Recognizing the tremendous untapped economic potential of Africa, the United States of America today underscored its commitment to expanding trade and investment in sub-Saharan Africa.
In his remarks today at DC, Assistant Secretary Johnnie Carson says U.S. trade to and from Africa has grown significantly in the past ten years.
Reports say U.S. exports to sub-Saharan Africa tripled from just under $7 billion U.S. dollars in 2001 to over $21 billion dollars in 2011.
“As Secretary of State Clinton said at the annual AGOA Forum two weeks ago: “twelve years ago, the United States passed the Africa Growth and Opportunity act because we believed that the countries of Africa had tremendous untapped economic potential that could and should be developed.” -Mr. Carson
The United States and African nations shared a vision with many of you of a future in which economic growth in Africa would fuel growth and prosperity worldwide, Mr. Carson underlined.
In large part, this vision is becoming reality, he added
He says Africa represents the next global economic frontier and
Sub-Saharan Africa continues to weather the global economic crisis more successfully than other regions.
Sub-Saharan Africa is home to six and soon to be seven of the ten fastest growing economies in the world.
He cites that a recent McKinsey study documented that Africa offers the highest rate of return on foreign investment of any developing region and has for some years now.
Consumer spending continues to rise, and 43 percent of Africans currently have discretionary income or could be considered middle class consumers, he reported.
“However, we can do more. Africa’s recent economic growth is impressive but the region still only accounts for approximately two percent of global trade.” -Mr. Carson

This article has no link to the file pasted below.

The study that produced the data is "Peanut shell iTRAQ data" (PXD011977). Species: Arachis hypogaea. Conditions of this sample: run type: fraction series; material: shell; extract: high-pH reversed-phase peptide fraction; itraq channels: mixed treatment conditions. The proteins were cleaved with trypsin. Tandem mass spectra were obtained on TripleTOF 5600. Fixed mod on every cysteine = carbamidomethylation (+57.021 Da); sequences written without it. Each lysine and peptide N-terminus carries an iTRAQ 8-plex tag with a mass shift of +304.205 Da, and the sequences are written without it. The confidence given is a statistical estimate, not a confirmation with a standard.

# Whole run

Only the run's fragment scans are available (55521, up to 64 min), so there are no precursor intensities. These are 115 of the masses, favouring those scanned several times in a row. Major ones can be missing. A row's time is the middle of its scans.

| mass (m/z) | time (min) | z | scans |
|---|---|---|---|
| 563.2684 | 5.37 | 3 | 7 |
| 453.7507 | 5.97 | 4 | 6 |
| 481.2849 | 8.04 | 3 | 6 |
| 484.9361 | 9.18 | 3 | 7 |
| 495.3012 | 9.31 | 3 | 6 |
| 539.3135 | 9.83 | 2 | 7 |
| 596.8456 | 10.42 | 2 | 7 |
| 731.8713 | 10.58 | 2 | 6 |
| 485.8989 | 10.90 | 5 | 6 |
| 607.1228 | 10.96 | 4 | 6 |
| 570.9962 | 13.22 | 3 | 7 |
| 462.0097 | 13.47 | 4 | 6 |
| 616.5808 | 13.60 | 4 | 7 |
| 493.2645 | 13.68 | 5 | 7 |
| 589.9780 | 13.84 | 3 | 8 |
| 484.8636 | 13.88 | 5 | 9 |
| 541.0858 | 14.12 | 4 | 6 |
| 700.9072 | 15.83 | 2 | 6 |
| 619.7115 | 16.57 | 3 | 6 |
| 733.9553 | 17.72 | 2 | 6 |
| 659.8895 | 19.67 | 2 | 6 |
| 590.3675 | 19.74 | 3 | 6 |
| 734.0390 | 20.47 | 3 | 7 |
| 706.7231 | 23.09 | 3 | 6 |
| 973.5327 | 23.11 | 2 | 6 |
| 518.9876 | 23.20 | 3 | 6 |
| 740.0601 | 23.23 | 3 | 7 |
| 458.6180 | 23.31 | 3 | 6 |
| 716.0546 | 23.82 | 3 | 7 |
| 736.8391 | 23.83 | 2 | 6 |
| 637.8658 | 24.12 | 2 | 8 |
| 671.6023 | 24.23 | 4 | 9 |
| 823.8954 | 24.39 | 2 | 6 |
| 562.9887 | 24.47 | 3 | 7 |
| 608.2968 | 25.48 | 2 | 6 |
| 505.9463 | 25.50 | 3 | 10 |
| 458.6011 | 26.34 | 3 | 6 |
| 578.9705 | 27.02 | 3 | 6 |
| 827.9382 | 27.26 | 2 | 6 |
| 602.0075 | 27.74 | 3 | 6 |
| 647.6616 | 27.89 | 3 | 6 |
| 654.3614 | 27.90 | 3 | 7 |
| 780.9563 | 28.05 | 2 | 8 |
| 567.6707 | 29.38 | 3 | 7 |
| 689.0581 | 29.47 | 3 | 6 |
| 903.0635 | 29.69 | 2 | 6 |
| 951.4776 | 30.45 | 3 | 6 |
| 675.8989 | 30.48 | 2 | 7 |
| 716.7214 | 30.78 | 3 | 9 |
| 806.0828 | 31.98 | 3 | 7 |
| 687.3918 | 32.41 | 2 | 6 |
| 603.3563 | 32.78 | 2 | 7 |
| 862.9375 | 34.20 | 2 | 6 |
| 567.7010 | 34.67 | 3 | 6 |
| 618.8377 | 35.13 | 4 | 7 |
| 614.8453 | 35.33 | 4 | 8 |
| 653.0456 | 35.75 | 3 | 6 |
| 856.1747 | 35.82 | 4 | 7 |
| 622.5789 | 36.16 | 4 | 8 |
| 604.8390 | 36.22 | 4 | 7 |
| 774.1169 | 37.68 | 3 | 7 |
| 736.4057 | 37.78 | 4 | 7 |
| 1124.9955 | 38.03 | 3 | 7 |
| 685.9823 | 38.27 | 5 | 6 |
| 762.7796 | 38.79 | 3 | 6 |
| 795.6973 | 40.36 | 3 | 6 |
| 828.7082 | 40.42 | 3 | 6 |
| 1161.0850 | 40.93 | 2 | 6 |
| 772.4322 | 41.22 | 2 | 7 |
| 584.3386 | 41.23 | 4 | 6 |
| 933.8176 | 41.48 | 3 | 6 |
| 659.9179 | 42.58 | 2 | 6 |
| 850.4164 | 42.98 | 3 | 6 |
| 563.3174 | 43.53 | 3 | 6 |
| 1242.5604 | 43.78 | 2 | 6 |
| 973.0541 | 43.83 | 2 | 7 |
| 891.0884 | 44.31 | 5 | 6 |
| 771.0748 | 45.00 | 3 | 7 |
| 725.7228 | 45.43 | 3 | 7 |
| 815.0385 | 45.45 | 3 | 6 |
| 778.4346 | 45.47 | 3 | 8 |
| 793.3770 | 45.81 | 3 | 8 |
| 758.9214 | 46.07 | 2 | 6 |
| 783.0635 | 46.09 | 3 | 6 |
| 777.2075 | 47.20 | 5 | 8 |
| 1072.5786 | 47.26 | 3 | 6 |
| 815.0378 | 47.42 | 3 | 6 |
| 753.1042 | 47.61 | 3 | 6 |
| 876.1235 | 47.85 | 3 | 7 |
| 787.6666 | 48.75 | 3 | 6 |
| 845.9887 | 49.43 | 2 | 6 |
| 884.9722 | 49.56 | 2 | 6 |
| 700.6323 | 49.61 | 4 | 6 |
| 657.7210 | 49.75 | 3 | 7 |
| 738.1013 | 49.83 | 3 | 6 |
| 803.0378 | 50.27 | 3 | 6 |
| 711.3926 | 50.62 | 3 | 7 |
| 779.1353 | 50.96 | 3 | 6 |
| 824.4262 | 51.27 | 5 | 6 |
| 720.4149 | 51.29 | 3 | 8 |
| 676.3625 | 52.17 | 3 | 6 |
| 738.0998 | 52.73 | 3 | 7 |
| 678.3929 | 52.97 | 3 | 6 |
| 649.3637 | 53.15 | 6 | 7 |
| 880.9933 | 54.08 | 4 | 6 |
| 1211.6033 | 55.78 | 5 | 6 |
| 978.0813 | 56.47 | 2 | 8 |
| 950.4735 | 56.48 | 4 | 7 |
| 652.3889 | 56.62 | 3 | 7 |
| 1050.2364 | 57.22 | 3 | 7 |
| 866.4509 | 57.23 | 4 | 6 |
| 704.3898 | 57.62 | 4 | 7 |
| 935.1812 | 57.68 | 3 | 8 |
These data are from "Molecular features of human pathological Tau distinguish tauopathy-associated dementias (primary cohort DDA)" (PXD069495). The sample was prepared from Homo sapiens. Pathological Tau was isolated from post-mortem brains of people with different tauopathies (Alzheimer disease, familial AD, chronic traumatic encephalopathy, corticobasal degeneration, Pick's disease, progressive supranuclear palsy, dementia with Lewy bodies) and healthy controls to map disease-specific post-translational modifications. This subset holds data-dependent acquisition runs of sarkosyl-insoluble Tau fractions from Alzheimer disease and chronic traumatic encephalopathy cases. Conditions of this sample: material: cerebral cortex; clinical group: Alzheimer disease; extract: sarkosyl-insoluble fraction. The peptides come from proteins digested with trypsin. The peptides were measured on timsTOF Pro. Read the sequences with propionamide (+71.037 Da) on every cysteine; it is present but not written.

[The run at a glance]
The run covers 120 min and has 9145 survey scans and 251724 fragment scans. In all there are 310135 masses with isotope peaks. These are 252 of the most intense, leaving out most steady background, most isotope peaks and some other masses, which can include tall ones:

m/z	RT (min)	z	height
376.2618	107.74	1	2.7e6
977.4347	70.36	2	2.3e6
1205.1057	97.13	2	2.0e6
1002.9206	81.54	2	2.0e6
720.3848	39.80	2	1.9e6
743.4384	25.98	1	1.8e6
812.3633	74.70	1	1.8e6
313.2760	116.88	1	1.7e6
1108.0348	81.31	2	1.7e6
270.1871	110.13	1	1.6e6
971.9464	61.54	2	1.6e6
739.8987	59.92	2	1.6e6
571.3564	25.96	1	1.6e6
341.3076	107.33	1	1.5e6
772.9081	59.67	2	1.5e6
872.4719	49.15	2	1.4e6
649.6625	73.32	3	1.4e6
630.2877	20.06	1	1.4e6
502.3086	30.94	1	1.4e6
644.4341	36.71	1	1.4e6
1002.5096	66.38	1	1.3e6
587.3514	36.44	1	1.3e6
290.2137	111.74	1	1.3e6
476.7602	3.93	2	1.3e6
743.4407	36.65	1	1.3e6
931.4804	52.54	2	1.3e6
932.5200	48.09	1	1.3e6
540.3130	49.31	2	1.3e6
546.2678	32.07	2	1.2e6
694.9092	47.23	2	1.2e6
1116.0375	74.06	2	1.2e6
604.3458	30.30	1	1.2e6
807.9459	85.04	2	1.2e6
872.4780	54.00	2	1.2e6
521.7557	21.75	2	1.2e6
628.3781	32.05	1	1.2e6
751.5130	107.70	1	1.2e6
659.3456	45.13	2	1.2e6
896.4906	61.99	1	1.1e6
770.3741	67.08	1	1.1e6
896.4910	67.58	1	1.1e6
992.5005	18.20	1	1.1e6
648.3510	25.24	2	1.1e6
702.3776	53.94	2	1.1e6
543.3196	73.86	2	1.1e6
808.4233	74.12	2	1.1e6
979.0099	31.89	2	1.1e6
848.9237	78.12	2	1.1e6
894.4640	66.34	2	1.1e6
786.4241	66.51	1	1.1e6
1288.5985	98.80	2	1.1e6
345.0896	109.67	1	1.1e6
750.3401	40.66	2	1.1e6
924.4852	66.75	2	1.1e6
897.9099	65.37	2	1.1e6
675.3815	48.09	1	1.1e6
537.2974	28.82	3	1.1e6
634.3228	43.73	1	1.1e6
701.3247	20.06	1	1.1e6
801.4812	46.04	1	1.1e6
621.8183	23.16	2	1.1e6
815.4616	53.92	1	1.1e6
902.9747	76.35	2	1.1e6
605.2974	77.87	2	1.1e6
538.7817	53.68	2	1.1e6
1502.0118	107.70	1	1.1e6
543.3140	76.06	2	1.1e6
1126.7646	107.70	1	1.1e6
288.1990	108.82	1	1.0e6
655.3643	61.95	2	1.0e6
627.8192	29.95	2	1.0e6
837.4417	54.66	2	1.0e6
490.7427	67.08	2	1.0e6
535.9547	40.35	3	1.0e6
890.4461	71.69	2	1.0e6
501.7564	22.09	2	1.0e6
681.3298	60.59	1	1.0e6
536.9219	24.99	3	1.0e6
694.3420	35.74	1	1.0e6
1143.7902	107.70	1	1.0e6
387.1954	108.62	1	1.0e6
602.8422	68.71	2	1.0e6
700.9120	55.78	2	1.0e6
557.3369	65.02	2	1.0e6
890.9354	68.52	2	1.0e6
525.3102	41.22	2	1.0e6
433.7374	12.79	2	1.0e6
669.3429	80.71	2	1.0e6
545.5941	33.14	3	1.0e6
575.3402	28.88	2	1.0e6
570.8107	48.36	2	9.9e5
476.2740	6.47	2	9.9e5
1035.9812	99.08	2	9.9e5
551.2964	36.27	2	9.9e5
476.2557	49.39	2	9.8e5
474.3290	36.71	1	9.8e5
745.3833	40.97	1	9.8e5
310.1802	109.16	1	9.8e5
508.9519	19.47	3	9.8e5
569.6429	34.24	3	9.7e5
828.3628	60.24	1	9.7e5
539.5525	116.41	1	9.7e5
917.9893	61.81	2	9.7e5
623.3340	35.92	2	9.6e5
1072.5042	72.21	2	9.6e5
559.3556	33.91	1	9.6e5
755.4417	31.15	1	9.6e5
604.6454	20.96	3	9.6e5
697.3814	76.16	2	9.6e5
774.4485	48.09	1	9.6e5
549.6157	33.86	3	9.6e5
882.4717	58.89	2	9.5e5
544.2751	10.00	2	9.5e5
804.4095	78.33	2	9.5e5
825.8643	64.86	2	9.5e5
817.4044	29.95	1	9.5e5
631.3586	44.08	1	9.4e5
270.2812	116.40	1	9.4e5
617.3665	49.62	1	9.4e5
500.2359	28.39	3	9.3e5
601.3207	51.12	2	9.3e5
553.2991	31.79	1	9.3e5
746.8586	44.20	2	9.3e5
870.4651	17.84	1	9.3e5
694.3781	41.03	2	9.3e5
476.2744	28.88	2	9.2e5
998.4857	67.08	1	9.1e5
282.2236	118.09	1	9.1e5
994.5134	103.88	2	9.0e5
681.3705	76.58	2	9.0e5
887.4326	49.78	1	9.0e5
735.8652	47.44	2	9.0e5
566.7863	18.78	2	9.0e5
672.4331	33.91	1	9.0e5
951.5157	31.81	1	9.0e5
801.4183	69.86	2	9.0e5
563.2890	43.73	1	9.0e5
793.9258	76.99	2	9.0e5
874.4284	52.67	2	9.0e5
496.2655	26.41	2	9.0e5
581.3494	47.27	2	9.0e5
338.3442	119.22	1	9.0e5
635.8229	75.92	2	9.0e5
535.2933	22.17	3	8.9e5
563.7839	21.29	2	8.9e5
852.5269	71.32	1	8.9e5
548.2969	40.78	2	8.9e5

He states that the second pillar of President Obama’s recently announced U.S. Strategy Toward Sub-Saharan Africa directs the Administration to “spur economic growth, trade, and investment in sub-Saharan Africa.”
He explains this new approach recognizes that it is in the interest of both the United States and its African partners to improve the region’s trade competitiveness, encourage the diversification of exports beyond natural resources, and ensure sustained economic growth which benefits all sectors of society.
According to Mr. Carson, this new strategy elevates economic growth, trade, and investment issues by calling for increased U.S. focus to (1) promote an enabling environment for trade and investment ; (2) improve economic governance; (3) promote regional integration; (4) expand African capacity to effectively access and benefit from global markets; and (5) encourage U.S. companies to trade with and invest in Africa.
In addition to the President’s new U.S. Strategy Toward Sub-Saharan Africa, Mr. Carson stresses US efforts to increase its commercial engagement in Africa are firmly in line with Secretary Clinton’s global focus on Economic Statecraft.
He says the State Department’s economic statecraft policy harnesses the forces of global economics to advance our diplomatic agenda and puts the tools of our diplomacy to work to meet our economic goals.
“We are committed to using every opportunity available to advance not only diplomatic and political priorities but our economic and commercial goals as well.” -Mr. Carson